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Large Open Centre for Swistraw and Ribbon Straw Loomed Flowers

Raffia straw flowers with large open centers

Flowers with large opened centres make great photo or mirror frames.

You could also use them as fancy surrounds for Christmas baubles if you can find foam shapes that fit in the middle.

You can create a large number of effecs with the open centre. Make double sided flowers for hanging or use the flat or layered wraps for different heights.

Winding an open flower on a Studio Twelve Multi-Fleur loom To make a flower with a large open centre you will need a loom with three rounds of pegs. I have used a Studio Twelve Magni-Fleur loom. You will also need a type of glue that dries clear, such as PVA glue.

I have made my sample flowers with ribbon straw.

Start by wrapping the large petals as shown in the photograph.

If you’re making a surround for a Christmas bauble, start with small petals (shown later) so you have them on both sides.


One round worked on the flower loom To make a flower with fluffed out petals use the “layered wrap” technique. This means you go all the way around the loom, wrapping each petal once. Go around the loom as many times as you like (in this case you’ll go around three times).
Using the flat wrap technique To make a flatter flower you use the “flat wrap” technique. This means you wrap one petal as many times as you want before going on to the next one.

In the photo on the left the first petal has been wrapped three times before going on to the next petal.

Wrapping the second colour The next step is to wrap the small petals three times, using the flat or layered wrap technique (you don’t have to use the same technique on both rounds).


Both layers wrapped on the loom Wrap the small petals three times as well.

Cut your ribbon straw, leaving about a yard of ribbon straw to stitch the centre.

Thread the tail end into a blunt needle.

Working the center The centre is worked using buttonhole stitch.

Put your needle down behind the centre strand as shown in the photo.

Making the buttonhole stitch Pull the thread through until you have made a loop on the right side of your flower.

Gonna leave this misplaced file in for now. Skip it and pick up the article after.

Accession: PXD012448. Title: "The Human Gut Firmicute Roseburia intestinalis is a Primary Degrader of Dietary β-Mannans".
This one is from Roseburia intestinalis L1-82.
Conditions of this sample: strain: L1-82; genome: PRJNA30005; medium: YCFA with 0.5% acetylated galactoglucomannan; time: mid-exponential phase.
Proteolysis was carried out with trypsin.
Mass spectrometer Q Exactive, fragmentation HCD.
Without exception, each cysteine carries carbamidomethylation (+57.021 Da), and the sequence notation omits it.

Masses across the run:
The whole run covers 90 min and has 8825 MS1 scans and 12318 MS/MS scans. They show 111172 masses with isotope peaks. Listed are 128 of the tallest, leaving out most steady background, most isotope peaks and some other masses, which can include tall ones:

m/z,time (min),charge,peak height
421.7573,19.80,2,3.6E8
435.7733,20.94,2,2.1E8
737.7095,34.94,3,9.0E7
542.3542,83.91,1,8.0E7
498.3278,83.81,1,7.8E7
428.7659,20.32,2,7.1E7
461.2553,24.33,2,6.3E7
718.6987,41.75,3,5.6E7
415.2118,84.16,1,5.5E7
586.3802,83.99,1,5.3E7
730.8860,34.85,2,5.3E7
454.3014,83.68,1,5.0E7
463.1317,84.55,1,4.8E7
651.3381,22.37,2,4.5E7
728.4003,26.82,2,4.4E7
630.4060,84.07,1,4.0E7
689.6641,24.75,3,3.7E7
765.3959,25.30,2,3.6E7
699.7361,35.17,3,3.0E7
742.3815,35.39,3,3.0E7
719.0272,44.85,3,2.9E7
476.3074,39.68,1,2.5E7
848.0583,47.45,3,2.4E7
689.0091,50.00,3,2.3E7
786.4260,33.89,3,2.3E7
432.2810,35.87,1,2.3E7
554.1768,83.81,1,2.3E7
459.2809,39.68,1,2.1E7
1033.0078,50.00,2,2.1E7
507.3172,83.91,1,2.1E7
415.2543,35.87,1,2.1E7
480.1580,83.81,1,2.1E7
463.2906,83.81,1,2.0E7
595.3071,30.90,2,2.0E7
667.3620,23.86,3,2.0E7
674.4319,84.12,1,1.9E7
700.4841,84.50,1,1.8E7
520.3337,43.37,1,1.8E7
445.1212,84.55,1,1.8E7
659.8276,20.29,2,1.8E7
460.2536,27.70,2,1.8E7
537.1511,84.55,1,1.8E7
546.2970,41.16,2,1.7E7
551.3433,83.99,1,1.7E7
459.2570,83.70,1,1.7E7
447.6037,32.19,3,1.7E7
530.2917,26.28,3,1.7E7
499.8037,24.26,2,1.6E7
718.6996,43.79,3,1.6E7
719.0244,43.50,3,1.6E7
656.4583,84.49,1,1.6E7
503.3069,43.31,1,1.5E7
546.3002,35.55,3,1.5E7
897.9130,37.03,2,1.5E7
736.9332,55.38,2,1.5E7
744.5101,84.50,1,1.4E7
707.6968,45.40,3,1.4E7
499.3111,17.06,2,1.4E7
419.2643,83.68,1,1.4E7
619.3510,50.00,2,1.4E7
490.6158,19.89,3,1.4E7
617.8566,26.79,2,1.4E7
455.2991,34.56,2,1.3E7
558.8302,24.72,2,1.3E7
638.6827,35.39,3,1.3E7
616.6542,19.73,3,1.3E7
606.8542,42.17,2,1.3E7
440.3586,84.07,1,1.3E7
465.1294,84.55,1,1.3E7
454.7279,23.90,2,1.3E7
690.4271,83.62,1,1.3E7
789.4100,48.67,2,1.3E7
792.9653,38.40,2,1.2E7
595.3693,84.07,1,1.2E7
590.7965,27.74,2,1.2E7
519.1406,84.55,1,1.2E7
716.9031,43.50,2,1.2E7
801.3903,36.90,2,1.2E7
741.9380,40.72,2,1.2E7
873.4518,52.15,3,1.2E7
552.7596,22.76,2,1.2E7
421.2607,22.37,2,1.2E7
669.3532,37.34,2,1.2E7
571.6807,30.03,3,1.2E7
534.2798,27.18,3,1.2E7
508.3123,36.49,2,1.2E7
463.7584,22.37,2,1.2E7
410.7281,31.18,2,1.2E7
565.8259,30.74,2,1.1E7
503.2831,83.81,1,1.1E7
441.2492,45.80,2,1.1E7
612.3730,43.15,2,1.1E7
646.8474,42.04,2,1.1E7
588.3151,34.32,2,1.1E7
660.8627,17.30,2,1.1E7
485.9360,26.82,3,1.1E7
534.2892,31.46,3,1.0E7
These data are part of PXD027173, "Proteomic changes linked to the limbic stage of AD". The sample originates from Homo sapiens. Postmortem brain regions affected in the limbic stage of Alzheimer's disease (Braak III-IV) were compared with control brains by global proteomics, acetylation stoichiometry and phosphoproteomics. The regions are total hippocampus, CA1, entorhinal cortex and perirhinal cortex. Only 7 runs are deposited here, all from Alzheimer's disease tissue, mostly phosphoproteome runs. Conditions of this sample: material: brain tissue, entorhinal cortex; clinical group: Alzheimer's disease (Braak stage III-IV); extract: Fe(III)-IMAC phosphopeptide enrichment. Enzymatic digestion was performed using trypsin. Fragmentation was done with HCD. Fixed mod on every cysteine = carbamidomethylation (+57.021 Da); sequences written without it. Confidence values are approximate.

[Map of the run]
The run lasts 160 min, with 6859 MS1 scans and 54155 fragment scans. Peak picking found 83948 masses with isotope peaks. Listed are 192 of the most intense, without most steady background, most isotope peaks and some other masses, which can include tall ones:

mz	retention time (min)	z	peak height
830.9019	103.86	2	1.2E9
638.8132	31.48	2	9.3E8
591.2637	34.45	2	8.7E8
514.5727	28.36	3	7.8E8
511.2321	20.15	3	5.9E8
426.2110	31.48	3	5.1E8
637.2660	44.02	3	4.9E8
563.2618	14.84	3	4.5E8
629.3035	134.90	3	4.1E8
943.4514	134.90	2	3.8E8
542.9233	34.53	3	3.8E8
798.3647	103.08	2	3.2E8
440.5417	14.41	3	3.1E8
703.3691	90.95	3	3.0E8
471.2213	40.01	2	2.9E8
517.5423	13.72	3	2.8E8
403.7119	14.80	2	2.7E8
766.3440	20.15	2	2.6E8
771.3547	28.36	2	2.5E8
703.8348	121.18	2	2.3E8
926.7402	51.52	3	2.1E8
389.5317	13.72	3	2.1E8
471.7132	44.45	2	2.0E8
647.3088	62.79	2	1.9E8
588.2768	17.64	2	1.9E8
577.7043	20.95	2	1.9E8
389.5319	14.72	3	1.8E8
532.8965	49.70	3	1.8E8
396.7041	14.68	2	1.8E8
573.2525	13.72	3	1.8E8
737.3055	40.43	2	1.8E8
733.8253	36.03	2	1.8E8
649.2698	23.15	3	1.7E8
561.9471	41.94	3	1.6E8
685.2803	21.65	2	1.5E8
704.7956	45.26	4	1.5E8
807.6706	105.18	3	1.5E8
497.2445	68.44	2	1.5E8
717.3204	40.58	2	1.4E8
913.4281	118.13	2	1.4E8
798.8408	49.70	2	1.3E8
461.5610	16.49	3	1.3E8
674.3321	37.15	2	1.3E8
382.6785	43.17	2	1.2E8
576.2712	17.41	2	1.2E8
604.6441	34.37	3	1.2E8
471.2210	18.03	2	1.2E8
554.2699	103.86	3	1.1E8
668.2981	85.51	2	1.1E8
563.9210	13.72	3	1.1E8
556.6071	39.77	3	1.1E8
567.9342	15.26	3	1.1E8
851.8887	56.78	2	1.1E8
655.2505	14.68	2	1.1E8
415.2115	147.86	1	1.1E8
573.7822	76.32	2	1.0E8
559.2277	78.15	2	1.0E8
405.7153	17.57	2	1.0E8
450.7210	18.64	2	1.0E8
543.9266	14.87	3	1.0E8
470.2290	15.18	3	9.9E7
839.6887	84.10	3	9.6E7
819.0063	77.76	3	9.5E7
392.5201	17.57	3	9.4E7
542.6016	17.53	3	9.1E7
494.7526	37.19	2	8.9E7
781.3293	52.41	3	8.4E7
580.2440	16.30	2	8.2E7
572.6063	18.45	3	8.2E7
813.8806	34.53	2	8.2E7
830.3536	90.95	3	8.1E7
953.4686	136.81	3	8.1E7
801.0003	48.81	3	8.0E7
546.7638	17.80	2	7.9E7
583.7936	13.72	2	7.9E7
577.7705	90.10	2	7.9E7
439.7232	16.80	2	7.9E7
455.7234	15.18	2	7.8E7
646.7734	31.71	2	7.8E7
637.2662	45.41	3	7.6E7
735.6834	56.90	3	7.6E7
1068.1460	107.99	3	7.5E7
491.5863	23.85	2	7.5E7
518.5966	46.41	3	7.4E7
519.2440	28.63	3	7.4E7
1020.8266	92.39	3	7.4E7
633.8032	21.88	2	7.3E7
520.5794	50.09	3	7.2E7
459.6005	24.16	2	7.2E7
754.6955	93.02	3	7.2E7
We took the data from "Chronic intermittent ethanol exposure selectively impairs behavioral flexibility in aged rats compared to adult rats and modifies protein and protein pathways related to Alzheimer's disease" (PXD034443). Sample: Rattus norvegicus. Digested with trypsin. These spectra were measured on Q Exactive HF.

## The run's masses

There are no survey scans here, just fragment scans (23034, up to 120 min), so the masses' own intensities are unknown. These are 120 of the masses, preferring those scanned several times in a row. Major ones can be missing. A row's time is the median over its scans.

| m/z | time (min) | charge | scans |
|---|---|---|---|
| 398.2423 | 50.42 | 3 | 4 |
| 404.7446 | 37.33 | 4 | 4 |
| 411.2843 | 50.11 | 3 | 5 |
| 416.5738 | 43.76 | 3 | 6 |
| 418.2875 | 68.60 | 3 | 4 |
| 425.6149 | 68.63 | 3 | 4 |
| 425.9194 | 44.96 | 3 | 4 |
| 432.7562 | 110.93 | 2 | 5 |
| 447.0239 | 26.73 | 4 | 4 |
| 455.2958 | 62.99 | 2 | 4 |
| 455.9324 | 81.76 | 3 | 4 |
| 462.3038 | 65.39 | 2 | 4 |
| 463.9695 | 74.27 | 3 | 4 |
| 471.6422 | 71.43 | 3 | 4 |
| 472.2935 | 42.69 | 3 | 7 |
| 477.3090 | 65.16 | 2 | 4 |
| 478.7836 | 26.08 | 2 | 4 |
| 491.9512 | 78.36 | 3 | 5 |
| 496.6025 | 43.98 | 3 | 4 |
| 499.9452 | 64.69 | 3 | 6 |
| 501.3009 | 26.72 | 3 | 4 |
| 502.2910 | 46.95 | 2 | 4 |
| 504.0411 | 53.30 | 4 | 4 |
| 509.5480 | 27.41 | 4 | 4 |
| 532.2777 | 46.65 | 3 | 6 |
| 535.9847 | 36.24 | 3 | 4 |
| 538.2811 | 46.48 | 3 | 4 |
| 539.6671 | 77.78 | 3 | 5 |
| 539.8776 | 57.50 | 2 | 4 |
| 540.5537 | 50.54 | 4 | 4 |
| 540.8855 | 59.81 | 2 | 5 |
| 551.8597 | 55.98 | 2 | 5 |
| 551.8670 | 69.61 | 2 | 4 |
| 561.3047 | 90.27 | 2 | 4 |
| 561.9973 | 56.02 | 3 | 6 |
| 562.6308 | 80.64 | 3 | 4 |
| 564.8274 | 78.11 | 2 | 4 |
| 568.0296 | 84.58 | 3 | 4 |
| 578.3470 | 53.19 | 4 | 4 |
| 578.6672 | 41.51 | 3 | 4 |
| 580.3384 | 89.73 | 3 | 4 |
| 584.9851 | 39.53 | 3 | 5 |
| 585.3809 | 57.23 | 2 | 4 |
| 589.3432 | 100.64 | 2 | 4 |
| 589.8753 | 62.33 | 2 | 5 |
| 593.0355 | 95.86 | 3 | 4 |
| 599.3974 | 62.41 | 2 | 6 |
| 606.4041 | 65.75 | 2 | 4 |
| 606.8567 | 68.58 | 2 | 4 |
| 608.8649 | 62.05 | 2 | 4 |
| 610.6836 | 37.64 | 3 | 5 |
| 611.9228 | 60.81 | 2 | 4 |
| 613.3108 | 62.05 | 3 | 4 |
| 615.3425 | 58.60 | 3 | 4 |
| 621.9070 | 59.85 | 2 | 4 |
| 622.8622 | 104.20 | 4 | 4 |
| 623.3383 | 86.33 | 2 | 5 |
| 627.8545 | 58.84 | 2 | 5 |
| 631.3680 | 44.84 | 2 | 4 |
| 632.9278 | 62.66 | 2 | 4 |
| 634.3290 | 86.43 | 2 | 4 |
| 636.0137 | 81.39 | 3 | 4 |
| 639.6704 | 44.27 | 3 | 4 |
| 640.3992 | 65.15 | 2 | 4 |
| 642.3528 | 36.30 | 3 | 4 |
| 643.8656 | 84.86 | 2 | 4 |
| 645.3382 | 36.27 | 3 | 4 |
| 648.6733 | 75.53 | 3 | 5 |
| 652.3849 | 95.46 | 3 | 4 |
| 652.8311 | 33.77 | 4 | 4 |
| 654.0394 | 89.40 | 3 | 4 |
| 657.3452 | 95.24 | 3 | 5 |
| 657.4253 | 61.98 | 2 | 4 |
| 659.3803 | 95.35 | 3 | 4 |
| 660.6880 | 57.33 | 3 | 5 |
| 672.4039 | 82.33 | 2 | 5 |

Put the needle through the loop and pull tightly to create the buttonhole stitch. Cover all the loose ends as you go and trim them close to hide them.

The centre of the flower covered in buttonhole stitch Work four buttonhole stitches in each section. Don’t be tempted to fit in more or you’ll have a lot of trouble getting the flower off your loom.

When you have finished stitching, push the top of your stitches toward the centre so they look like the ones in the photo.

Hide the end of the ribbon straw by threading it into a sharp needle and threading it under the back of a few buttonhole stitches and cut it close.

The opening of the flower covered in pva glue Paint the inside of the centre with glue and let it dry before removing it from the loom. This will keep the centre in shape once the flower is removed from the loom.
A finished swiss straw flower made with the flat wrap technique A finished flower made with the flat wrap technique.
A finished swiss straw flower made with the layered wrap technique A finished flower made using the layered wrap technique.
Comparing the height of both flowers Here you can see the difference in the height of the flowers.

If you stick a covered foam ball in the centre you can pull a layer of petals forward and pin them to the ball to create patterns.

This text is based on the “Hole-in-the-middle wrap” instructions from “Swistraw and Flower Looms” by LeJeune Whitney, Copyright 1972. Images Copyright Sarah Bradberry, 10th April 2011. All rights reserved.